Comet Corner features alumni who are experts in their fields who provide tips and insight on relevant topics.
The annual certainty of taxes is right around the corner. If you’re like most taxpayers, you may procrastinate to file your tax return. If that’s the case, financial and tax advisor Martin Navarro MS’14 is here to help. The certified public accountant has years of experience delivering tax returns and has offered up a few last-minute tips for preparing your taxes.
- Confirm deadlines. For your 2018 tax return, the deadline to file is Monday, April 15. If you live outside of Texas, there could be a different deadline due to state-specific holidays.
- Identify necessary documents and information. At the beginning of the year, you likely received several tax documents, such as a W-2 for employee wages, a 1099 for other sources of income and a 1098 for mortgage interest, qualified education expenses or student loan interest paid. Stay organized and keep everything in one place so you can quickly access the information when you’re ready to prepare your tax return or give it to your tax professional.
- Avoid common mistakes and take breaks. Don’t be a flustered filer. Slow down when entering your information, and check for math errors, incorrectly entered Social Security numbers and missed signatures or dates. Don’t try to complete your return in one sitting. Take breaks so you can return with a fresh set of eyes and avoid preventable last-minute mistakes.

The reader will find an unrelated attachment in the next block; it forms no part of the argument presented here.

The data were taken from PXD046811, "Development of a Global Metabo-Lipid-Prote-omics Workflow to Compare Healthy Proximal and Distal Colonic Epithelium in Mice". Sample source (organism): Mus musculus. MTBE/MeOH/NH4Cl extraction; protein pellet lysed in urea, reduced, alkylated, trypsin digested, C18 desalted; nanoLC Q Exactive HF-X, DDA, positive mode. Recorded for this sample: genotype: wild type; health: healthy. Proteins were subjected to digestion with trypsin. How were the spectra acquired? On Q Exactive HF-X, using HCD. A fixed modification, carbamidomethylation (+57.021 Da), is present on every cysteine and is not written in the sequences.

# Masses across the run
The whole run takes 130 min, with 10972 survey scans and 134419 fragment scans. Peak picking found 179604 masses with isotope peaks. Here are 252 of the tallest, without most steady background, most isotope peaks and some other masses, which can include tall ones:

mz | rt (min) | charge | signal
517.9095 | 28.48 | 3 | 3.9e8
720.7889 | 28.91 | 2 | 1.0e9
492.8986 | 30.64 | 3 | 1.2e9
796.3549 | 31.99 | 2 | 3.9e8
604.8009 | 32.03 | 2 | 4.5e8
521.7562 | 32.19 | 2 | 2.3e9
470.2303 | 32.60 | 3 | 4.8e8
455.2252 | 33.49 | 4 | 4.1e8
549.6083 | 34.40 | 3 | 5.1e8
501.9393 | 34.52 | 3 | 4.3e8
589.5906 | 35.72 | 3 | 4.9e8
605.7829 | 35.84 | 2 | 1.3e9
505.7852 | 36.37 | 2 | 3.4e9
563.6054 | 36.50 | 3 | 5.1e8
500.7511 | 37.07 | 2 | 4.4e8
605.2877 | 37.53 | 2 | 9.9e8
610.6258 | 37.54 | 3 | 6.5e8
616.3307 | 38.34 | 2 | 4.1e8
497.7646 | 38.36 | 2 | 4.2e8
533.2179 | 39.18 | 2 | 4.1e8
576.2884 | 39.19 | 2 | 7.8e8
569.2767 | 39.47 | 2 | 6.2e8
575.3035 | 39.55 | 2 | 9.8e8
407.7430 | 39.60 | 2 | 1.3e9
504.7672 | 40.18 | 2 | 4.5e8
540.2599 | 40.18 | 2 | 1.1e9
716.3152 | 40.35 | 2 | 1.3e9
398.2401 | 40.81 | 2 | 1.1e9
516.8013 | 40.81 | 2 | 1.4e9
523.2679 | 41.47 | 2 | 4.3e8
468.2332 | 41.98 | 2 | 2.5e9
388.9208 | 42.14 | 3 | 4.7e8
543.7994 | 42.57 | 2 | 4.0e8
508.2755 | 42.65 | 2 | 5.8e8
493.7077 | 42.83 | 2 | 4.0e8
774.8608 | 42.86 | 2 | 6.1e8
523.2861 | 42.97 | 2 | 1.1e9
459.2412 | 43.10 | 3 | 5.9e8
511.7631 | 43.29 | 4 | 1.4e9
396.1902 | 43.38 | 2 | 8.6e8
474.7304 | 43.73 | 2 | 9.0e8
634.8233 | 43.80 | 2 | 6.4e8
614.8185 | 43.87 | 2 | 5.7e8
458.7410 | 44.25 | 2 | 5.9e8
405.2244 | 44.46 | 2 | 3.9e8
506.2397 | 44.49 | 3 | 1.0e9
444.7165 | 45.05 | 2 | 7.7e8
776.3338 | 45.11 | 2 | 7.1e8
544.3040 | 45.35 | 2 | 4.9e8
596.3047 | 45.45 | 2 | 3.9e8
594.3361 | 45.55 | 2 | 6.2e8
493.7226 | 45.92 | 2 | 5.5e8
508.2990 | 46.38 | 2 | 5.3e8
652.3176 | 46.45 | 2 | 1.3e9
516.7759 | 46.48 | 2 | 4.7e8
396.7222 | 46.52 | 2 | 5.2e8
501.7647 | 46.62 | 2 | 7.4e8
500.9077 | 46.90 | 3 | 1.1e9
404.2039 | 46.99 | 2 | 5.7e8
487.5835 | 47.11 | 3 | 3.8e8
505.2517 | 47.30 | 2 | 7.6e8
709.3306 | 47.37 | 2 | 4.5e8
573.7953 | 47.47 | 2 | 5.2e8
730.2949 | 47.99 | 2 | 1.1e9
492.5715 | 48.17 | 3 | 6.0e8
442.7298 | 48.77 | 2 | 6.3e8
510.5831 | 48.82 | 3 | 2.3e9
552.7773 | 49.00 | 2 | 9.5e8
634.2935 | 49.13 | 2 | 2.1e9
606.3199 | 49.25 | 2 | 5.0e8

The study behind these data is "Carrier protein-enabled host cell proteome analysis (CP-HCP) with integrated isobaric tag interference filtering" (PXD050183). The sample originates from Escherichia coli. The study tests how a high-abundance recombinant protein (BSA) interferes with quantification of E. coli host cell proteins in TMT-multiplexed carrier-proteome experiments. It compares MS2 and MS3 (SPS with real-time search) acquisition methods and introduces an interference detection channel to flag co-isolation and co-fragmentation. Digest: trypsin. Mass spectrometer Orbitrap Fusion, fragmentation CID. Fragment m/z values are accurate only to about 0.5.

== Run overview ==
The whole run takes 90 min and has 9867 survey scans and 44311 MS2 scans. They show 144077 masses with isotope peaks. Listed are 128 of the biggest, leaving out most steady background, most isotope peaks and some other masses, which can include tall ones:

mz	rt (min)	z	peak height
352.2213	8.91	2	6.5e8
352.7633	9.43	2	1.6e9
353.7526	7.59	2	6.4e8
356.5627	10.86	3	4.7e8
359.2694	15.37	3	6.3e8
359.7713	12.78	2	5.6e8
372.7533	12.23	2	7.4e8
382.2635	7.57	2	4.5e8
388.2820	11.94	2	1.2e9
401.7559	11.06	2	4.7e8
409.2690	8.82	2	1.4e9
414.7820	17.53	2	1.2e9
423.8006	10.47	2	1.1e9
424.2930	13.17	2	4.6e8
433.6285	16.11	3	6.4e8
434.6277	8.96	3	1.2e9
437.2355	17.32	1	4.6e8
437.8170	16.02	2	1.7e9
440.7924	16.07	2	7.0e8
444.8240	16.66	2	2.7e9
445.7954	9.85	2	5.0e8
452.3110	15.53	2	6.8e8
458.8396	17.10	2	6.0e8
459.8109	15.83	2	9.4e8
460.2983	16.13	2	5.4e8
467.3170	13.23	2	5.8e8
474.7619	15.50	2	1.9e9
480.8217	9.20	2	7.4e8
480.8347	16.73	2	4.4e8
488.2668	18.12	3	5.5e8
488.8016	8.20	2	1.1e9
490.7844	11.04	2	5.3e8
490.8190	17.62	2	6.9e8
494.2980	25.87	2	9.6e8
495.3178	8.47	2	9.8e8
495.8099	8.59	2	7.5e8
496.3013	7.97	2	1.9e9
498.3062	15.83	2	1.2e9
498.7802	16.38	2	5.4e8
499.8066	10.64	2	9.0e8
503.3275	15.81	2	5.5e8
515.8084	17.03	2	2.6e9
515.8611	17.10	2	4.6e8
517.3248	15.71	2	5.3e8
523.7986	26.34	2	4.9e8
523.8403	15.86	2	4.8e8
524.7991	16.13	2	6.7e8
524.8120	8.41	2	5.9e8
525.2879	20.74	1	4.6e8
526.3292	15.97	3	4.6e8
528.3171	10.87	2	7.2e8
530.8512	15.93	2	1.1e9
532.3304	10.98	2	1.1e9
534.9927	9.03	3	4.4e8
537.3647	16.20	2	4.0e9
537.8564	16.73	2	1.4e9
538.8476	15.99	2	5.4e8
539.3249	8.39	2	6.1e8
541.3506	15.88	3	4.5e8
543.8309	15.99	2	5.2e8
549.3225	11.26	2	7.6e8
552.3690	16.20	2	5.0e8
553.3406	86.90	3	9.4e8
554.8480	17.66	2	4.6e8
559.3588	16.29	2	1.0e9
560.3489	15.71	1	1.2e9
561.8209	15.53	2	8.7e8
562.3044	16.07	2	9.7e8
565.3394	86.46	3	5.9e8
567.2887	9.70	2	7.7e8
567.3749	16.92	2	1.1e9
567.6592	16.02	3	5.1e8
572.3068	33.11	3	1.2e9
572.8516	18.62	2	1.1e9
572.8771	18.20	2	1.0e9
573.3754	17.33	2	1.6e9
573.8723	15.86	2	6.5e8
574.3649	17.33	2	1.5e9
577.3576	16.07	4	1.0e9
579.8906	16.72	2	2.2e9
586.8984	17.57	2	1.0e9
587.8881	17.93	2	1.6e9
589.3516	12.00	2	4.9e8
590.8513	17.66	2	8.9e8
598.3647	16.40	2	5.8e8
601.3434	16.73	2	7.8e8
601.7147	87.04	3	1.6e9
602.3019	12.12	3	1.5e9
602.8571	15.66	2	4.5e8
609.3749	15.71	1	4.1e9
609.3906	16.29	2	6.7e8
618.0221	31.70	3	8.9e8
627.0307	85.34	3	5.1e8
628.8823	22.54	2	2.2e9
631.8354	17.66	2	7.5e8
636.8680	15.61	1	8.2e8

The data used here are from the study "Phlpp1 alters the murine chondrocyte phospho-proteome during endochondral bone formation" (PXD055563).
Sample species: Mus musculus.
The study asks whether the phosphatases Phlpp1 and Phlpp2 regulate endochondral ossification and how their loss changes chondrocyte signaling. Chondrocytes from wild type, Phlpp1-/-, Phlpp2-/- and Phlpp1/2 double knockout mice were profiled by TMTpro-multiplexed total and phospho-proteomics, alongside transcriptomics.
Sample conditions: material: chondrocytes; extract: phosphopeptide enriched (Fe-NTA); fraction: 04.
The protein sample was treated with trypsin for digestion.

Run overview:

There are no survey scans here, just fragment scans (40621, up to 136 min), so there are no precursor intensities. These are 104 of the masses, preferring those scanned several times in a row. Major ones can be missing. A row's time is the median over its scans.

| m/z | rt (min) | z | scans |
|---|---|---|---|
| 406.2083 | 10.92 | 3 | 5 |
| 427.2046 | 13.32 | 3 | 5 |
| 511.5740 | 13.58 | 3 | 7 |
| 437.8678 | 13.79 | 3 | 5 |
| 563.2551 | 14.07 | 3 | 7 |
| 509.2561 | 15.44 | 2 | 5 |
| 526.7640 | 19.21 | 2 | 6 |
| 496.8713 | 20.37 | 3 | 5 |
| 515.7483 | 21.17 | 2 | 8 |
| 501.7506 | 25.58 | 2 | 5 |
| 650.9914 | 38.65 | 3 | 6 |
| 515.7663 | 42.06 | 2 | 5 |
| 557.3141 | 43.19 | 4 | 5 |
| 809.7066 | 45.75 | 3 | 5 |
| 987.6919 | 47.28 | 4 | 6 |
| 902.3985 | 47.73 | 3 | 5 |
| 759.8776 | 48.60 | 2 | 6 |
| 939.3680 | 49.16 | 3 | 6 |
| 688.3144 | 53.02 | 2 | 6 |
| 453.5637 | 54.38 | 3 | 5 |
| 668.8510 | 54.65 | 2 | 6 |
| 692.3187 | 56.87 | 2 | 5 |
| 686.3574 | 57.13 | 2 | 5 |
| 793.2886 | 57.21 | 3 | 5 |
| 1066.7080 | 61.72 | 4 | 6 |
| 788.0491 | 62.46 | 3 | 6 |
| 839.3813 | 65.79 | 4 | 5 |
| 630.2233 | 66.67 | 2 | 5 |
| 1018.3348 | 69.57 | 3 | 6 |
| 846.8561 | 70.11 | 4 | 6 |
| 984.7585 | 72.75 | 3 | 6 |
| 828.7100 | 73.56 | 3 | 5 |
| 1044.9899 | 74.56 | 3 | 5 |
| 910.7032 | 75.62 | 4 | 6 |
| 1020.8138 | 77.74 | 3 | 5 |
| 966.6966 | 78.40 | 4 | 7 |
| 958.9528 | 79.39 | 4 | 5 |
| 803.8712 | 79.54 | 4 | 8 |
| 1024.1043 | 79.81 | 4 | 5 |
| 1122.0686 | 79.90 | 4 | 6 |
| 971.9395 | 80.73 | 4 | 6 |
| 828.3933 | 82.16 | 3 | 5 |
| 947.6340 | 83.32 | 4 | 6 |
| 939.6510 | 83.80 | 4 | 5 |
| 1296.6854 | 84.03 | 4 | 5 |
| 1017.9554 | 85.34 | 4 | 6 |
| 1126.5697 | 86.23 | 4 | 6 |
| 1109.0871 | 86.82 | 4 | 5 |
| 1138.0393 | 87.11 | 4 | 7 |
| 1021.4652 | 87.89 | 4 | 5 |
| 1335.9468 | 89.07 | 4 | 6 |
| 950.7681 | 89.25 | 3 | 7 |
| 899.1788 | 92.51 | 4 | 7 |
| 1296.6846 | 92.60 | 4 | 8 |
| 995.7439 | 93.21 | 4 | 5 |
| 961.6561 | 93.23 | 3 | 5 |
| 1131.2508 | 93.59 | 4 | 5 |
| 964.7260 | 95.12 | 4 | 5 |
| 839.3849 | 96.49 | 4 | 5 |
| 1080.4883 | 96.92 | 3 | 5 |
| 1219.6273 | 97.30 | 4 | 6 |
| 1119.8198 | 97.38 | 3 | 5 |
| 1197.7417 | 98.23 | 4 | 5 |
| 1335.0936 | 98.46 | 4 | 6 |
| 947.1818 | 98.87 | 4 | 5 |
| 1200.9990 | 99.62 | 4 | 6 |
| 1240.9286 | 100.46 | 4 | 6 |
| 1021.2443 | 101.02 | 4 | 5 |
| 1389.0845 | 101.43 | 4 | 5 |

- Compare your 2018 and 2017 returns. Using last year’s return gives you a reference point for this year’s return. If your tax situation hasn’t changed significantly, looking at last year’s return should serve as a good benchmark to make sure there aren’t any glaring differences.
- E-file. According to the IRS, nearly 1 billion people have filed their taxes electronically since 1990. Electronically filing can mean a faster refund, more time to finish your return and more time to hold on to your cash that will be paid to the IRS.
- Know your responsibilities if you don’t meet the deadline. If you’re in a position where you cannot complete the return by April 15, you can request an automatic tax extension from the IRS with Form 4868, which gives you an extended deadline of Oct. 15, 2019. While an extension will give you more time to file your return and help you avoid any late-filing penalties, it will not give you more time to pay what you owe to the IRS.
- Understand what happens if you can’t pay. If you do not pay what you owe to the IRS when you file an extension, you will be subject to late-payment penalties and interest, so it’s important to pay as much of your tax bill as possible by April 15. If you file on time but do not pay, you will be charged a 0.5 percent penalty on what you owe each month until you’ve paid it off.
- Plan for next year now. Start planning now by estimating earning, deductions and what you may owe next year. Increase your withholdings or estimated tax payments if your estimated tax liability isn’t sufficiently covered by your current employer withholdings or estimated tax payments.